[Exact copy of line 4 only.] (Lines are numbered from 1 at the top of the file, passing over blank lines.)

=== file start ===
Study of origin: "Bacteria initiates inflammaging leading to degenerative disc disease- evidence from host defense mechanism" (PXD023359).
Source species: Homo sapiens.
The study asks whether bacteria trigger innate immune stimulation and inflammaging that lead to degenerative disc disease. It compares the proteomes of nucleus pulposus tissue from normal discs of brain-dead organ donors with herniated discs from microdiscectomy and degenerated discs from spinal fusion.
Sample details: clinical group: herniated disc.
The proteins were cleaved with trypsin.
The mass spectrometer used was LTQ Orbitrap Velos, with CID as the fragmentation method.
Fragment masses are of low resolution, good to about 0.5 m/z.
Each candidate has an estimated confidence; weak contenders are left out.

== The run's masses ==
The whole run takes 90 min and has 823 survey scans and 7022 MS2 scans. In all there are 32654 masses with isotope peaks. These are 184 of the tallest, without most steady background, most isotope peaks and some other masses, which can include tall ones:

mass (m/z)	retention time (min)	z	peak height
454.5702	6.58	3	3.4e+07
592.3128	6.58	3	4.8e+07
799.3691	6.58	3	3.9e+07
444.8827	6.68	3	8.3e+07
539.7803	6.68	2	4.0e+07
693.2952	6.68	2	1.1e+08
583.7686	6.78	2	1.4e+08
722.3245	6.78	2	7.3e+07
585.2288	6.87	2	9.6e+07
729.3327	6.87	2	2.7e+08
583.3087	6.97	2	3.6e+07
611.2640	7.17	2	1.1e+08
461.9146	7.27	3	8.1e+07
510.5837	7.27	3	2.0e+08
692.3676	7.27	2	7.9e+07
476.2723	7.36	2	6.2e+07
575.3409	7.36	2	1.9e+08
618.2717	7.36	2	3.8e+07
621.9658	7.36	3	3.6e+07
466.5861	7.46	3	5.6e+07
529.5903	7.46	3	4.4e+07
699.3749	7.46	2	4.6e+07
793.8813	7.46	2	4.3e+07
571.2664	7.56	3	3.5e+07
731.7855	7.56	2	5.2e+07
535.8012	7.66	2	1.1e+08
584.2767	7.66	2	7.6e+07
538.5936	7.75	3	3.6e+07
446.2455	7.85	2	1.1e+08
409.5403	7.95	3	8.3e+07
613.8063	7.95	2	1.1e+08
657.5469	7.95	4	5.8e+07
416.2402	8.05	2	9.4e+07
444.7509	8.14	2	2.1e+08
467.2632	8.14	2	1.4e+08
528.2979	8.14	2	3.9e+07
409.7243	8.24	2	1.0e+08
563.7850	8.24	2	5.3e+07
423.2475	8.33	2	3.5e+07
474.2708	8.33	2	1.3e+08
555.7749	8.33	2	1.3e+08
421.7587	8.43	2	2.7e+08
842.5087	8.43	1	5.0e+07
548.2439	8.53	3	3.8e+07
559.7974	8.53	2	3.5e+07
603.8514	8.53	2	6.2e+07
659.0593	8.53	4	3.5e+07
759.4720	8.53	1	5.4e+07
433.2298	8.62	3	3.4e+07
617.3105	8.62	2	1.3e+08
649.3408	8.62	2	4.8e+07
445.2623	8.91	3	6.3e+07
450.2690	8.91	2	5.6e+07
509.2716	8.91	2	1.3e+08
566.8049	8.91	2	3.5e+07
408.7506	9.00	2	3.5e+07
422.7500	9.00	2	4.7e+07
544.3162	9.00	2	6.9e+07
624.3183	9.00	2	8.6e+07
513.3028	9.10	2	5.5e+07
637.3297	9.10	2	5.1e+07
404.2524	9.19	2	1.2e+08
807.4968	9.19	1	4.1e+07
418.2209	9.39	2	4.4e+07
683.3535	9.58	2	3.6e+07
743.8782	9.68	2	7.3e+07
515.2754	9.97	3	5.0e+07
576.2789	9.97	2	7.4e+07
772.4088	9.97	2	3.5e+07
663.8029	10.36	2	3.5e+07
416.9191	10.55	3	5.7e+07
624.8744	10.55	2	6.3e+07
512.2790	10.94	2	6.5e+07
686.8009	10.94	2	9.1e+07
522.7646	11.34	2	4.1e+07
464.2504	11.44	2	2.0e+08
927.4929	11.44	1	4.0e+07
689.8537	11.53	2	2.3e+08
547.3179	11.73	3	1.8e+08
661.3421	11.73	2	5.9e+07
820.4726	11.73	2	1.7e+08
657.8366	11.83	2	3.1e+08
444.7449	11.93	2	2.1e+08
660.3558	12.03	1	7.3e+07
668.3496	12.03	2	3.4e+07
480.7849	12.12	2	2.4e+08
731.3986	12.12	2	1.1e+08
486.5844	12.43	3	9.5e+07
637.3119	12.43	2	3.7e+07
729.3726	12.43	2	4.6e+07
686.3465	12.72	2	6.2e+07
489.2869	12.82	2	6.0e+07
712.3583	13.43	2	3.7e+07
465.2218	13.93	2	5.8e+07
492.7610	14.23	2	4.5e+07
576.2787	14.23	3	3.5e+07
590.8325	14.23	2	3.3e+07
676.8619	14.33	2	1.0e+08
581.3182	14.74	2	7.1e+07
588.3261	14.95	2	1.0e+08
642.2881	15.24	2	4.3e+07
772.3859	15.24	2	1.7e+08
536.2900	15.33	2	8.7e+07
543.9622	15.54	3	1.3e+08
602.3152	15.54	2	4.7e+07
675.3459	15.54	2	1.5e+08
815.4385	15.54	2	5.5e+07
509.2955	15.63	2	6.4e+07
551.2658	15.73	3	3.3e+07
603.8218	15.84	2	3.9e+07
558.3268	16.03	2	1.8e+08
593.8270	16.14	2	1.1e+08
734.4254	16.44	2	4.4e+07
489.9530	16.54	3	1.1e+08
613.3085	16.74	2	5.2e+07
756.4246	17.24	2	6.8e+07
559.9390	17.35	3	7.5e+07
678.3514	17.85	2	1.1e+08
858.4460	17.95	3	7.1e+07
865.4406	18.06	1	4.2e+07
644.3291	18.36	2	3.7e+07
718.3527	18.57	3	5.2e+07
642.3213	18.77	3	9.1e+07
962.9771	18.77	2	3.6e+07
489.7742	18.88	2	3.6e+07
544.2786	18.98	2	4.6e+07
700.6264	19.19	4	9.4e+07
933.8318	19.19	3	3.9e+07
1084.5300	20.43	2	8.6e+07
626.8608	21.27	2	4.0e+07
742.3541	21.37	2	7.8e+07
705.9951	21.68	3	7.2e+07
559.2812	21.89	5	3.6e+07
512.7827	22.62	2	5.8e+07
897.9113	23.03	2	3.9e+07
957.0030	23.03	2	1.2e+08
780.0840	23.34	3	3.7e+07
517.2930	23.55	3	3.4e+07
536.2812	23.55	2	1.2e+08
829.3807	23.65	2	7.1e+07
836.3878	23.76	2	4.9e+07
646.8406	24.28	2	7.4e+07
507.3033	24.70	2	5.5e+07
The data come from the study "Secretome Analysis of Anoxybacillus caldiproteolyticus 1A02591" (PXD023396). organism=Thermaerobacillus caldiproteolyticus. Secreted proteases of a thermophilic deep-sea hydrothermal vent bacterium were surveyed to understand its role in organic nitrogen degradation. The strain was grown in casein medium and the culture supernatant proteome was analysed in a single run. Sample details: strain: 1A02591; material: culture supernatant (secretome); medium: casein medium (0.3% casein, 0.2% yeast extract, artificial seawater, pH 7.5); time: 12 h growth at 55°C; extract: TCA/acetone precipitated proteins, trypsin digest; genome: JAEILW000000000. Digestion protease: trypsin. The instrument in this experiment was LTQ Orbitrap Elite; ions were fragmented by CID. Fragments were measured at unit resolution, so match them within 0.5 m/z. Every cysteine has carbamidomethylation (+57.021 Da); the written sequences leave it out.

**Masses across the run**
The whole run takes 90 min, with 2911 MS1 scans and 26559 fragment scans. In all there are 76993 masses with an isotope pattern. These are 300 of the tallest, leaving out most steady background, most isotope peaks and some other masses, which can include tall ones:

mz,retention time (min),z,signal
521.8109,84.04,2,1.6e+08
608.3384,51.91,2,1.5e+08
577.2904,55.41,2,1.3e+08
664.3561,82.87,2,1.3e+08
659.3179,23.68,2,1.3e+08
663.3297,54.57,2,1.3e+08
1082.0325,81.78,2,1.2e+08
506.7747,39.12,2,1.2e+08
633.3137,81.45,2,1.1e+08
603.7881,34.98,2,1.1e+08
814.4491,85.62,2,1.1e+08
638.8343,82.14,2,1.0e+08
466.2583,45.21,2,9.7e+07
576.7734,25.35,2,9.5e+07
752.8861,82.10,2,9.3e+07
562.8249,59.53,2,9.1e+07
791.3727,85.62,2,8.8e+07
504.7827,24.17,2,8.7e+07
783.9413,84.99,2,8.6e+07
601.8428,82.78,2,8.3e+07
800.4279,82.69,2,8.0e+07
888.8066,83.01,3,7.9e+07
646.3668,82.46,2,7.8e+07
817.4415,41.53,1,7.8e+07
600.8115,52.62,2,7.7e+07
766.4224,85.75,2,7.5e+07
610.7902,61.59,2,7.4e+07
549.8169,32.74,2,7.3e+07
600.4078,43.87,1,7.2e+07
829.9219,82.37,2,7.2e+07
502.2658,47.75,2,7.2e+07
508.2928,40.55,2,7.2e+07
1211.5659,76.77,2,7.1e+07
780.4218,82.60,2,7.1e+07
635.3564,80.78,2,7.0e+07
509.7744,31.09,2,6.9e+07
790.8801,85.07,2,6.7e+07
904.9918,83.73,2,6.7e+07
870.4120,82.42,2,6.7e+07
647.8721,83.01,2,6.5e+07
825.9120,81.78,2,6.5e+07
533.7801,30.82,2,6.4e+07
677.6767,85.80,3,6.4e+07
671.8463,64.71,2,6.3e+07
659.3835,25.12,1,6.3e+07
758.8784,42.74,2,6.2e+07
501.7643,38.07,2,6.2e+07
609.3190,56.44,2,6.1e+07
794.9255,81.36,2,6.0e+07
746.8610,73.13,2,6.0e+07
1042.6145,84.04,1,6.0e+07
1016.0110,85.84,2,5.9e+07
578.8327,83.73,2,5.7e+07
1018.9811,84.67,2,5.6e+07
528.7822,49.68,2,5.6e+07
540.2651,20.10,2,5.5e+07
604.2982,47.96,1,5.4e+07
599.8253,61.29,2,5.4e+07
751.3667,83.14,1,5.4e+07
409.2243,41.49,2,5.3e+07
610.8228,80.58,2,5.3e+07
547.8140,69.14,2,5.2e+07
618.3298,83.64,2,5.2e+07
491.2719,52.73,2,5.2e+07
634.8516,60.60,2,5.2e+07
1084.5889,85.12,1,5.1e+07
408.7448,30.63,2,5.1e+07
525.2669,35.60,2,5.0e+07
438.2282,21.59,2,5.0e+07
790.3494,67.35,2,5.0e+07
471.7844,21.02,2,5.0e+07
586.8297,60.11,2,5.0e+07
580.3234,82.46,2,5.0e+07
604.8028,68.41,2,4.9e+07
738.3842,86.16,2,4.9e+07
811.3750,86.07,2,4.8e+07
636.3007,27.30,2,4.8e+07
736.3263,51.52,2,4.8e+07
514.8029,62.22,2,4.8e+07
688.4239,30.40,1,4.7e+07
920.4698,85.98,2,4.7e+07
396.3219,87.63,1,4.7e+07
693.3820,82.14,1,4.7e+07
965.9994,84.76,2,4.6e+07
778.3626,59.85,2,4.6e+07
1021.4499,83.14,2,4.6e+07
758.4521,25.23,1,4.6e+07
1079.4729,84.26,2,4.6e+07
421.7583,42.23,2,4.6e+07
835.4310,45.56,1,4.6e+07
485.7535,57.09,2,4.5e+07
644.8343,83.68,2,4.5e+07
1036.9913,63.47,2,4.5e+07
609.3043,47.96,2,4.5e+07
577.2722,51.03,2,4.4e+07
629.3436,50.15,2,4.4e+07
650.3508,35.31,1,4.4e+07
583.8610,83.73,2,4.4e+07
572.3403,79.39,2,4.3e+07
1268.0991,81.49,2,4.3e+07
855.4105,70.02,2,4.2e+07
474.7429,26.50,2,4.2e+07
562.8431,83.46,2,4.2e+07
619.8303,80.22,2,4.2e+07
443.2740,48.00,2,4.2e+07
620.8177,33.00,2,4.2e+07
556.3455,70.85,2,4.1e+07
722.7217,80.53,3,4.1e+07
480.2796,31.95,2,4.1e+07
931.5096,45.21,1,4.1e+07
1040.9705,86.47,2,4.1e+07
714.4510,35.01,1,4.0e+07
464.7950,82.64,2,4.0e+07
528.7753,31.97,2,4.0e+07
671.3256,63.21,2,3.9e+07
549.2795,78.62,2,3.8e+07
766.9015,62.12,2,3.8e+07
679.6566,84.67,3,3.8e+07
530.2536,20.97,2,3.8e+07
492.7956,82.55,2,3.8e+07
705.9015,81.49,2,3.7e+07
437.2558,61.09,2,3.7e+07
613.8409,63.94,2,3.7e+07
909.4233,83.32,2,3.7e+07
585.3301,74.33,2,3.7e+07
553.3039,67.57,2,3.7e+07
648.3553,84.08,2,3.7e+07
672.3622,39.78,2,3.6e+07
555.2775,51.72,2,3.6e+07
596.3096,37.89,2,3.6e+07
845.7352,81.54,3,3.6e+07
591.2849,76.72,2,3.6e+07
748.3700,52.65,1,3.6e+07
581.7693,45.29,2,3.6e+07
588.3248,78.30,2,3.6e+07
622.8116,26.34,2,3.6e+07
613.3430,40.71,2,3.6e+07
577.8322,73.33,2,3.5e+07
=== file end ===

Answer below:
Sample details: clinical group: herniated disc.